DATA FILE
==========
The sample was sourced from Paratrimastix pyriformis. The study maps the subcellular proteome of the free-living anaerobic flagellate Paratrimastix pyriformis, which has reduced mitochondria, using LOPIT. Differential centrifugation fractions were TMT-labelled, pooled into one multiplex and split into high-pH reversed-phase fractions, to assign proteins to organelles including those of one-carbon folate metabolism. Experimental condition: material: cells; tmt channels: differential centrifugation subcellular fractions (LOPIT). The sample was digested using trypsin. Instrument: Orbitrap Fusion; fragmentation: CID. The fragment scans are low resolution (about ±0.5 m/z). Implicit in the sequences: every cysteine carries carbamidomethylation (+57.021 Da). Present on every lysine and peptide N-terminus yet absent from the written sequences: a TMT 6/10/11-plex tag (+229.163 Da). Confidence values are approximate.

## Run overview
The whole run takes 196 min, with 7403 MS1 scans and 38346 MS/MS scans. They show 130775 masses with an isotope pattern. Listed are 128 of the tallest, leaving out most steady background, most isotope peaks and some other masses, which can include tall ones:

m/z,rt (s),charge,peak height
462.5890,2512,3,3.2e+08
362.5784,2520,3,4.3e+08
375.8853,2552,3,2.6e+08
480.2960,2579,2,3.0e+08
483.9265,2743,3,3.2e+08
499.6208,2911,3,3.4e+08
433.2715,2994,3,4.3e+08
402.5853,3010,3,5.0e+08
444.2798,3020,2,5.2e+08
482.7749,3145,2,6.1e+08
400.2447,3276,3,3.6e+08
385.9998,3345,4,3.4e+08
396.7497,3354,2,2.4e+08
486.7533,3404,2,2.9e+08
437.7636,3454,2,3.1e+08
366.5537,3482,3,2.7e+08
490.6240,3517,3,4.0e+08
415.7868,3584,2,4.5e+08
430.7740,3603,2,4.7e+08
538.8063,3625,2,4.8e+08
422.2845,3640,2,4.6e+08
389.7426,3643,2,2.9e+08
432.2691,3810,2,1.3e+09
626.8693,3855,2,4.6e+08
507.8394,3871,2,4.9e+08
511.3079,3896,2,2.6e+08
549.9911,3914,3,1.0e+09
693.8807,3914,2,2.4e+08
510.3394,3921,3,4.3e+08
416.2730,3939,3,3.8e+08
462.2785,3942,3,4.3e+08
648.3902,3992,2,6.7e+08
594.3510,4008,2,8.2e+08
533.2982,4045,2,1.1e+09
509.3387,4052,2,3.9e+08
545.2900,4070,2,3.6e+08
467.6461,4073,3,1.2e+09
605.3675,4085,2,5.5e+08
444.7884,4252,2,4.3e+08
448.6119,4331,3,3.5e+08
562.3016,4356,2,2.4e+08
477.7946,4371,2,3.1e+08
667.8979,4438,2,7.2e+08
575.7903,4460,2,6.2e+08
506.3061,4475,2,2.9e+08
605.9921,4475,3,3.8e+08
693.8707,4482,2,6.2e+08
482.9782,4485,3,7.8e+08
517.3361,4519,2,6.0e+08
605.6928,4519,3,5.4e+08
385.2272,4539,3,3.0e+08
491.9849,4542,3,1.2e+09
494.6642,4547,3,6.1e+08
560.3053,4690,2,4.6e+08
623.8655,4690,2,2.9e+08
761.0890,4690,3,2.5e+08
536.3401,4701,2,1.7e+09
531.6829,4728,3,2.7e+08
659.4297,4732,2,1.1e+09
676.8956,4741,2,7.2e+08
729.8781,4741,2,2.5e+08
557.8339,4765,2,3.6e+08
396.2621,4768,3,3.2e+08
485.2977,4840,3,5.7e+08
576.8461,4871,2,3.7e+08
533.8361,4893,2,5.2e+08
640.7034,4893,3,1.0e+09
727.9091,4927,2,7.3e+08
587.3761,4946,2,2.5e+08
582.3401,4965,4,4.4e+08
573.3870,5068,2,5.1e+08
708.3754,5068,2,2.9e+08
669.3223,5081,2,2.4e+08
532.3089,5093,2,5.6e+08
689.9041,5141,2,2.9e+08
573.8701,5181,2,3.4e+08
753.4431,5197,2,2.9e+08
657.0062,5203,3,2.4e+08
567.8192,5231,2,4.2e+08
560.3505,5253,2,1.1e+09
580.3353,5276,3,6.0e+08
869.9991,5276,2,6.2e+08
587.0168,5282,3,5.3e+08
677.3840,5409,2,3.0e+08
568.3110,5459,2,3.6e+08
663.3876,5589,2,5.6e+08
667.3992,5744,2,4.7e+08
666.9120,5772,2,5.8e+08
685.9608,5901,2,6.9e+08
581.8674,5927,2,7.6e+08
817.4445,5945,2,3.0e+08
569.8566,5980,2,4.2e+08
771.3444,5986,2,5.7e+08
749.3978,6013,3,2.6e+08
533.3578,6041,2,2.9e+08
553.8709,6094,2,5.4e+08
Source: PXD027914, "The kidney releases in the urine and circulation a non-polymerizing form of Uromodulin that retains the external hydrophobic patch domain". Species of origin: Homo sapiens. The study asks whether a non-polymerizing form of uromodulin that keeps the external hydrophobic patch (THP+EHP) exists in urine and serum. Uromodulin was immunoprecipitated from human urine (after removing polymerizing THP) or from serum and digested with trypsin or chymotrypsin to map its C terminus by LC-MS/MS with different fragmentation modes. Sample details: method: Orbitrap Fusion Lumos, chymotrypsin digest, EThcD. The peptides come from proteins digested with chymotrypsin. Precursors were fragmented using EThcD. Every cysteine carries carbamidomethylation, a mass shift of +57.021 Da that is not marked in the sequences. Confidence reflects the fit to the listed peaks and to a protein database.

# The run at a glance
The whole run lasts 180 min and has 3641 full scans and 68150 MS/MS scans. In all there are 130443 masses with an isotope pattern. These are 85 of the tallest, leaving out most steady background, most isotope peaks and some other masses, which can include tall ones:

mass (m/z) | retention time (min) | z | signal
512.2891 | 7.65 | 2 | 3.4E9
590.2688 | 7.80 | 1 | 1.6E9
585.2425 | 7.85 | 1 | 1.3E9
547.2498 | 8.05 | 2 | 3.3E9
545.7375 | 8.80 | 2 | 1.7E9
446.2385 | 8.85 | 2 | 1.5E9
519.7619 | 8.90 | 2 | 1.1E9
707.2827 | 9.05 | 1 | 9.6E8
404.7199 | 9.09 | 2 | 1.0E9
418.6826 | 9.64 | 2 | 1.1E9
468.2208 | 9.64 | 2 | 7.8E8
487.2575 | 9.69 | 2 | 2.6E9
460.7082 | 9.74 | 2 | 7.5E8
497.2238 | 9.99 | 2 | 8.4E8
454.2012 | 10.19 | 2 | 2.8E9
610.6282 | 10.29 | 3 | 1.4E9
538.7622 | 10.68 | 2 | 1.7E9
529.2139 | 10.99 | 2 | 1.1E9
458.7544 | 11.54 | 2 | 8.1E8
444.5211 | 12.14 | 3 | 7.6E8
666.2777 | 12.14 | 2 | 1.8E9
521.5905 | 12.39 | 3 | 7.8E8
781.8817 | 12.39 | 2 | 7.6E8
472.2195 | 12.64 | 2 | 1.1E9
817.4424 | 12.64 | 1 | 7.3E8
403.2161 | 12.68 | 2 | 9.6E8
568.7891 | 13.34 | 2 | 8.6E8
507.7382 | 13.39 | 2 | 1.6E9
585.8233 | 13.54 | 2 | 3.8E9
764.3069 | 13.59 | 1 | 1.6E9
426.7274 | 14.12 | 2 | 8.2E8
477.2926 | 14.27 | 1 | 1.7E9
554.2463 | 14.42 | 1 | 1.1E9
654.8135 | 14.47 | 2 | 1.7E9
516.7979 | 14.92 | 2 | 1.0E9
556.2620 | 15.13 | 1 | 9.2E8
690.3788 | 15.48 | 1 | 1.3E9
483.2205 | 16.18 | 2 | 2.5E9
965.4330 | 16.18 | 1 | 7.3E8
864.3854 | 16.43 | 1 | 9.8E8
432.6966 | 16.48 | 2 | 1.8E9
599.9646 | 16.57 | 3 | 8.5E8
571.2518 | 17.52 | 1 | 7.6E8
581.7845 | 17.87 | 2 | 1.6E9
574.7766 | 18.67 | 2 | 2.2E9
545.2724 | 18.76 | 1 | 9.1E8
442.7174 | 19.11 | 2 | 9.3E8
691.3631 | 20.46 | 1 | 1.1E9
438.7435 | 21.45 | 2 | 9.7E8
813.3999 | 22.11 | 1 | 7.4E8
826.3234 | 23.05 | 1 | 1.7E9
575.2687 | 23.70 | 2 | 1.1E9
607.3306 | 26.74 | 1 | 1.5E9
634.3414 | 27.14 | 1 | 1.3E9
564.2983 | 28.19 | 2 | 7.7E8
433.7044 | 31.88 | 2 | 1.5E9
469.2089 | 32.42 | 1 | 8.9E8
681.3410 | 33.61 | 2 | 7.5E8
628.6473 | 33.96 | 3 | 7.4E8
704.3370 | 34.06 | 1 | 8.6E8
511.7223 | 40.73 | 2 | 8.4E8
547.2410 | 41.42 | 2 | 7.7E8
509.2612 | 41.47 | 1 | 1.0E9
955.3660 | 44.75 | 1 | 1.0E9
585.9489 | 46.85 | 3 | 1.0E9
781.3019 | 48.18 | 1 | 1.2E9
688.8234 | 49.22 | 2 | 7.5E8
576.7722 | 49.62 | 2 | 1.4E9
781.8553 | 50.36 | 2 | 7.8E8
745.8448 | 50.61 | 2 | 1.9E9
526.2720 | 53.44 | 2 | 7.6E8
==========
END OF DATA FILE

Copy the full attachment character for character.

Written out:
The sample was sourced from Paratrimastix pyriformis. The study maps the subcellular proteome of the free-living anaerobic flagellate Paratrimastix pyriformis, which has reduced mitochondria, using LOPIT. Differential centrifugation fractions were TMT-labelled, pooled into one multiplex and split into high-pH reversed-phase fractions, to assign proteins to organelles including those of one-carbon folate metabolism. Experimental condition: material: cells; tmt channels: differential centrifugation subcellular fractions (LOPIT). The sample was digested using trypsin. Instrument: Orbitrap Fusion; fragmentation: CID. The fragment scans are low resolution (about ±0.5 m/z). Implicit in the sequences: every cysteine carries carbamidomethylation (+57.021 Da). Present on every lysine and peptide N-terminus yet absent from the written sequences: a TMT 6/10/11-plex tag (+229.163 Da). Confidence values are approximate.

## Run overview
The whole run takes 196 min, with 7403 MS1 scans and 38346 MS/MS scans. They show 130775 masses with an isotope pattern. Listed are 128 of the tallest, leaving out most steady background, most isotope peaks and some other masses, which can include tall ones:

m/z,rt (s),charge,peak height
462.5890,2512,3,3.2e+08
362.5784,2520,3,4.3e+08
375.8853,2552,3,2.6e+08
480.2960,2579,2,3.0e+08
483.9265,2743,3,3.2e+08
499.6208,2911,3,3.4e+08
433.2715,2994,3,4.3e+08
402.5853,3010,3,5.0e+08
444.2798,3020,2,5.2e+08
482.7749,3145,2,6.1e+08
400.2447,3276,3,3.6e+08
385.9998,3345,4,3.4e+08
396.7497,3354,2,2.4e+08
486.7533,3404,2,2.9e+08
437.7636,3454,2,3.1e+08
366.5537,3482,3,2.7e+08
490.6240,3517,3,4.0e+08
415.7868,3584,2,4.5e+08
430.7740,3603,2,4.7e+08
538.8063,3625,2,4.8e+08
422.2845,3640,2,4.6e+08
389.7426,3643,2,2.9e+08
432.2691,3810,2,1.3e+09
626.8693,3855,2,4.6e+08
507.8394,3871,2,4.9e+08
511.3079,3896,2,2.6e+08
549.9911,3914,3,1.0e+09
693.8807,3914,2,2.4e+08
510.3394,3921,3,4.3e+08
416.2730,3939,3,3.8e+08
462.2785,3942,3,4.3e+08
648.3902,3992,2,6.7e+08
594.3510,4008,2,8.2e+08
533.2982,4045,2,1.1e+09
509.3387,4052,2,3.9e+08
545.2900,4070,2,3.6e+08
467.6461,4073,3,1.2e+09
605.3675,4085,2,5.5e+08
444.7884,4252,2,4.3e+08
448.6119,4331,3,3.5e+08
562.3016,4356,2,2.4e+08
477.7946,4371,2,3.1e+08
667.8979,4438,2,7.2e+08
575.7903,4460,2,6.2e+08
506.3061,4475,2,2.9e+08
605.9921,4475,3,3.8e+08
693.8707,4482,2,6.2e+08
482.9782,4485,3,7.8e+08
517.3361,4519,2,6.0e+08
605.6928,4519,3,5.4e+08
385.2272,4539,3,3.0e+08
491.9849,4542,3,1.2e+09
494.6642,4547,3,6.1e+08
560.3053,4690,2,4.6e+08
623.8655,4690,2,2.9e+08
761.0890,4690,3,2.5e+08
536.3401,4701,2,1.7e+09
531.6829,4728,3,2.7e+08
659.4297,4732,2,1.1e+09
676.8956,4741,2,7.2e+08
729.8781,4741,2,2.5e+08
557.8339,4765,2,3.6e+08
396.2621,4768,3,3.2e+08
485.2977,4840,3,5.7e+08
576.8461,4871,2,3.7e+08
533.8361,4893,2,5.2e+08
640.7034,4893,3,1.0e+09
727.9091,4927,2,7.3e+08
587.3761,4946,2,2.5e+08
582.3401,4965,4,4.4e+08
573.3870,5068,2,5.1e+08
708.3754,5068,2,2.9e+08
669.3223,5081,2,2.4e+08
532.3089,5093,2,5.6e+08
689.9041,5141,2,2.9e+08
573.8701,5181,2,3.4e+08
753.4431,5197,2,2.9e+08
657.0062,5203,3,2.4e+08
567.8192,5231,2,4.2e+08
560.3505,5253,2,1.1e+09
580.3353,5276,3,6.0e+08
869.9991,5276,2,6.2e+08
587.0168,5282,3,5.3e+08
677.3840,5409,2,3.0e+08
568.3110,5459,2,3.6e+08
663.3876,5589,2,5.6e+08
667.3992,5744,2,4.7e+08
666.9120,5772,2,5.8e+08
685.9608,5901,2,6.9e+08
581.8674,5927,2,7.6e+08
817.4445,5945,2,3.0e+08
569.8566,5980,2,4.2e+08
771.3444,5986,2,5.7e+08
749.3978,6013,3,2.6e+08
533.3578,6041,2,2.9e+08
553.8709,6094,2,5.4e+08
Source: PXD027914, "The kidney releases in the urine and circulation a non-polymerizing form of Uromodulin that retains the external hydrophobic patch domain". Species of origin: Homo sapiens. The study asks whether a non-polymerizing form of uromodulin that keeps the external hydrophobic patch (THP+EHP) exists in urine and serum. Uromodulin was immunoprecipitated from human urine (after removing polymerizing THP) or from serum and digested with trypsin or chymotrypsin to map its C terminus by LC-MS/MS with different fragmentation modes. Sample details: method: Orbitrap Fusion Lumos, chymotrypsin digest, EThcD. The peptides come from proteins digested with chymotrypsin. Precursors were fragmented using EThcD. Every cysteine carries carbamidomethylation, a mass shift of +57.021 Da that is not marked in the sequences. Confidence reflects the fit to the listed peaks and to a protein database.

# The run at a glance
The whole run lasts 180 min and has 3641 full scans and 68150 MS/MS scans. In all there are 130443 masses with an isotope pattern. These are 85 of the tallest, leaving out most steady background, most isotope peaks and some other masses, which can include tall ones:

mass (m/z) | retention time (min) | z | signal
512.2891 | 7.65 | 2 | 3.4E9
590.2688 | 7.80 | 1 | 1.6E9
585.2425 | 7.85 | 1 | 1.3E9
547.2498 | 8.05 | 2 | 3.3E9
545.7375 | 8.80 | 2 | 1.7E9
446.2385 | 8.85 | 2 | 1.5E9
519.7619 | 8.90 | 2 | 1.1E9
707.2827 | 9.05 | 1 | 9.6E8
404.7199 | 9.09 | 2 | 1.0E9
418.6826 | 9.64 | 2 | 1.1E9
468.2208 | 9.64 | 2 | 7.8E8
487.2575 | 9.69 | 2 | 2.6E9
460.7082 | 9.74 | 2 | 7.5E8
497.2238 | 9.99 | 2 | 8.4E8
454.2012 | 10.19 | 2 | 2.8E9
610.6282 | 10.29 | 3 | 1.4E9
538.7622 | 10.68 | 2 | 1.7E9
529.2139 | 10.99 | 2 | 1.1E9
458.7544 | 11.54 | 2 | 8.1E8
444.5211 | 12.14 | 3 | 7.6E8
666.2777 | 12.14 | 2 | 1.8E9
521.5905 | 12.39 | 3 | 7.8E8
781.8817 | 12.39 | 2 | 7.6E8
472.2195 | 12.64 | 2 | 1.1E9
817.4424 | 12.64 | 1 | 7.3E8
403.2161 | 12.68 | 2 | 9.6E8
568.7891 | 13.34 | 2 | 8.6E8
507.7382 | 13.39 | 2 | 1.6E9
585.8233 | 13.54 | 2 | 3.8E9
764.3069 | 13.59 | 1 | 1.6E9
426.7274 | 14.12 | 2 | 8.2E8
477.2926 | 14.27 | 1 | 1.7E9
554.2463 | 14.42 | 1 | 1.1E9
654.8135 | 14.47 | 2 | 1.7E9
516.7979 | 14.92 | 2 | 1.0E9
556.2620 | 15.13 | 1 | 9.2E8
690.3788 | 15.48 | 1 | 1.3E9
483.2205 | 16.18 | 2 | 2.5E9
965.4330 | 16.18 | 1 | 7.3E8
864.3854 | 16.43 | 1 | 9.8E8
432.6966 | 16.48 | 2 | 1.8E9
599.9646 | 16.57 | 3 | 8.5E8
571.2518 | 17.52 | 1 | 7.6E8
581.7845 | 17.87 | 2 | 1.6E9
574.7766 | 18.67 | 2 | 2.2E9
545.2724 | 18.76 | 1 | 9.1E8
442.7174 | 19.11 | 2 | 9.3E8
691.3631 | 20.46 | 1 | 1.1E9
438.7435 | 21.45 | 2 | 9.7E8
813.3999 | 22.11 | 1 | 7.4E8
826.3234 | 23.05 | 1 | 1.7E9
575.2687 | 23.70 | 2 | 1.1E9
607.3306 | 26.74 | 1 | 1.5E9
634.3414 | 27.14 | 1 | 1.3E9
564.2983 | 28.19 | 2 | 7.7E8
433.7044 | 31.88 | 2 | 1.5E9
469.2089 | 32.42 | 1 | 8.9E8
681.3410 | 33.61 | 2 | 7.5E8
628.6473 | 33.96 | 3 | 7.4E8
704.3370 | 34.06 | 1 | 8.6E8
511.7223 | 40.73 | 2 | 8.4E8
547.2410 | 41.42 | 2 | 7.7E8
509.2612 | 41.47 | 1 | 1.0E9
955.3660 | 44.75 | 1 | 1.0E9
585.9489 | 46.85 | 3 | 1.0E9
781.3019 | 48.18 | 1 | 1.2E9
688.8234 | 49.22 | 2 | 7.5E8
576.7722 | 49.62 | 2 | 1.4E9
781.8553 | 50.36 | 2 | 7.8E8
745.8448 | 50.61 | 2 | 1.9E9
526.2720 | 53.44 | 2 | 7.6E8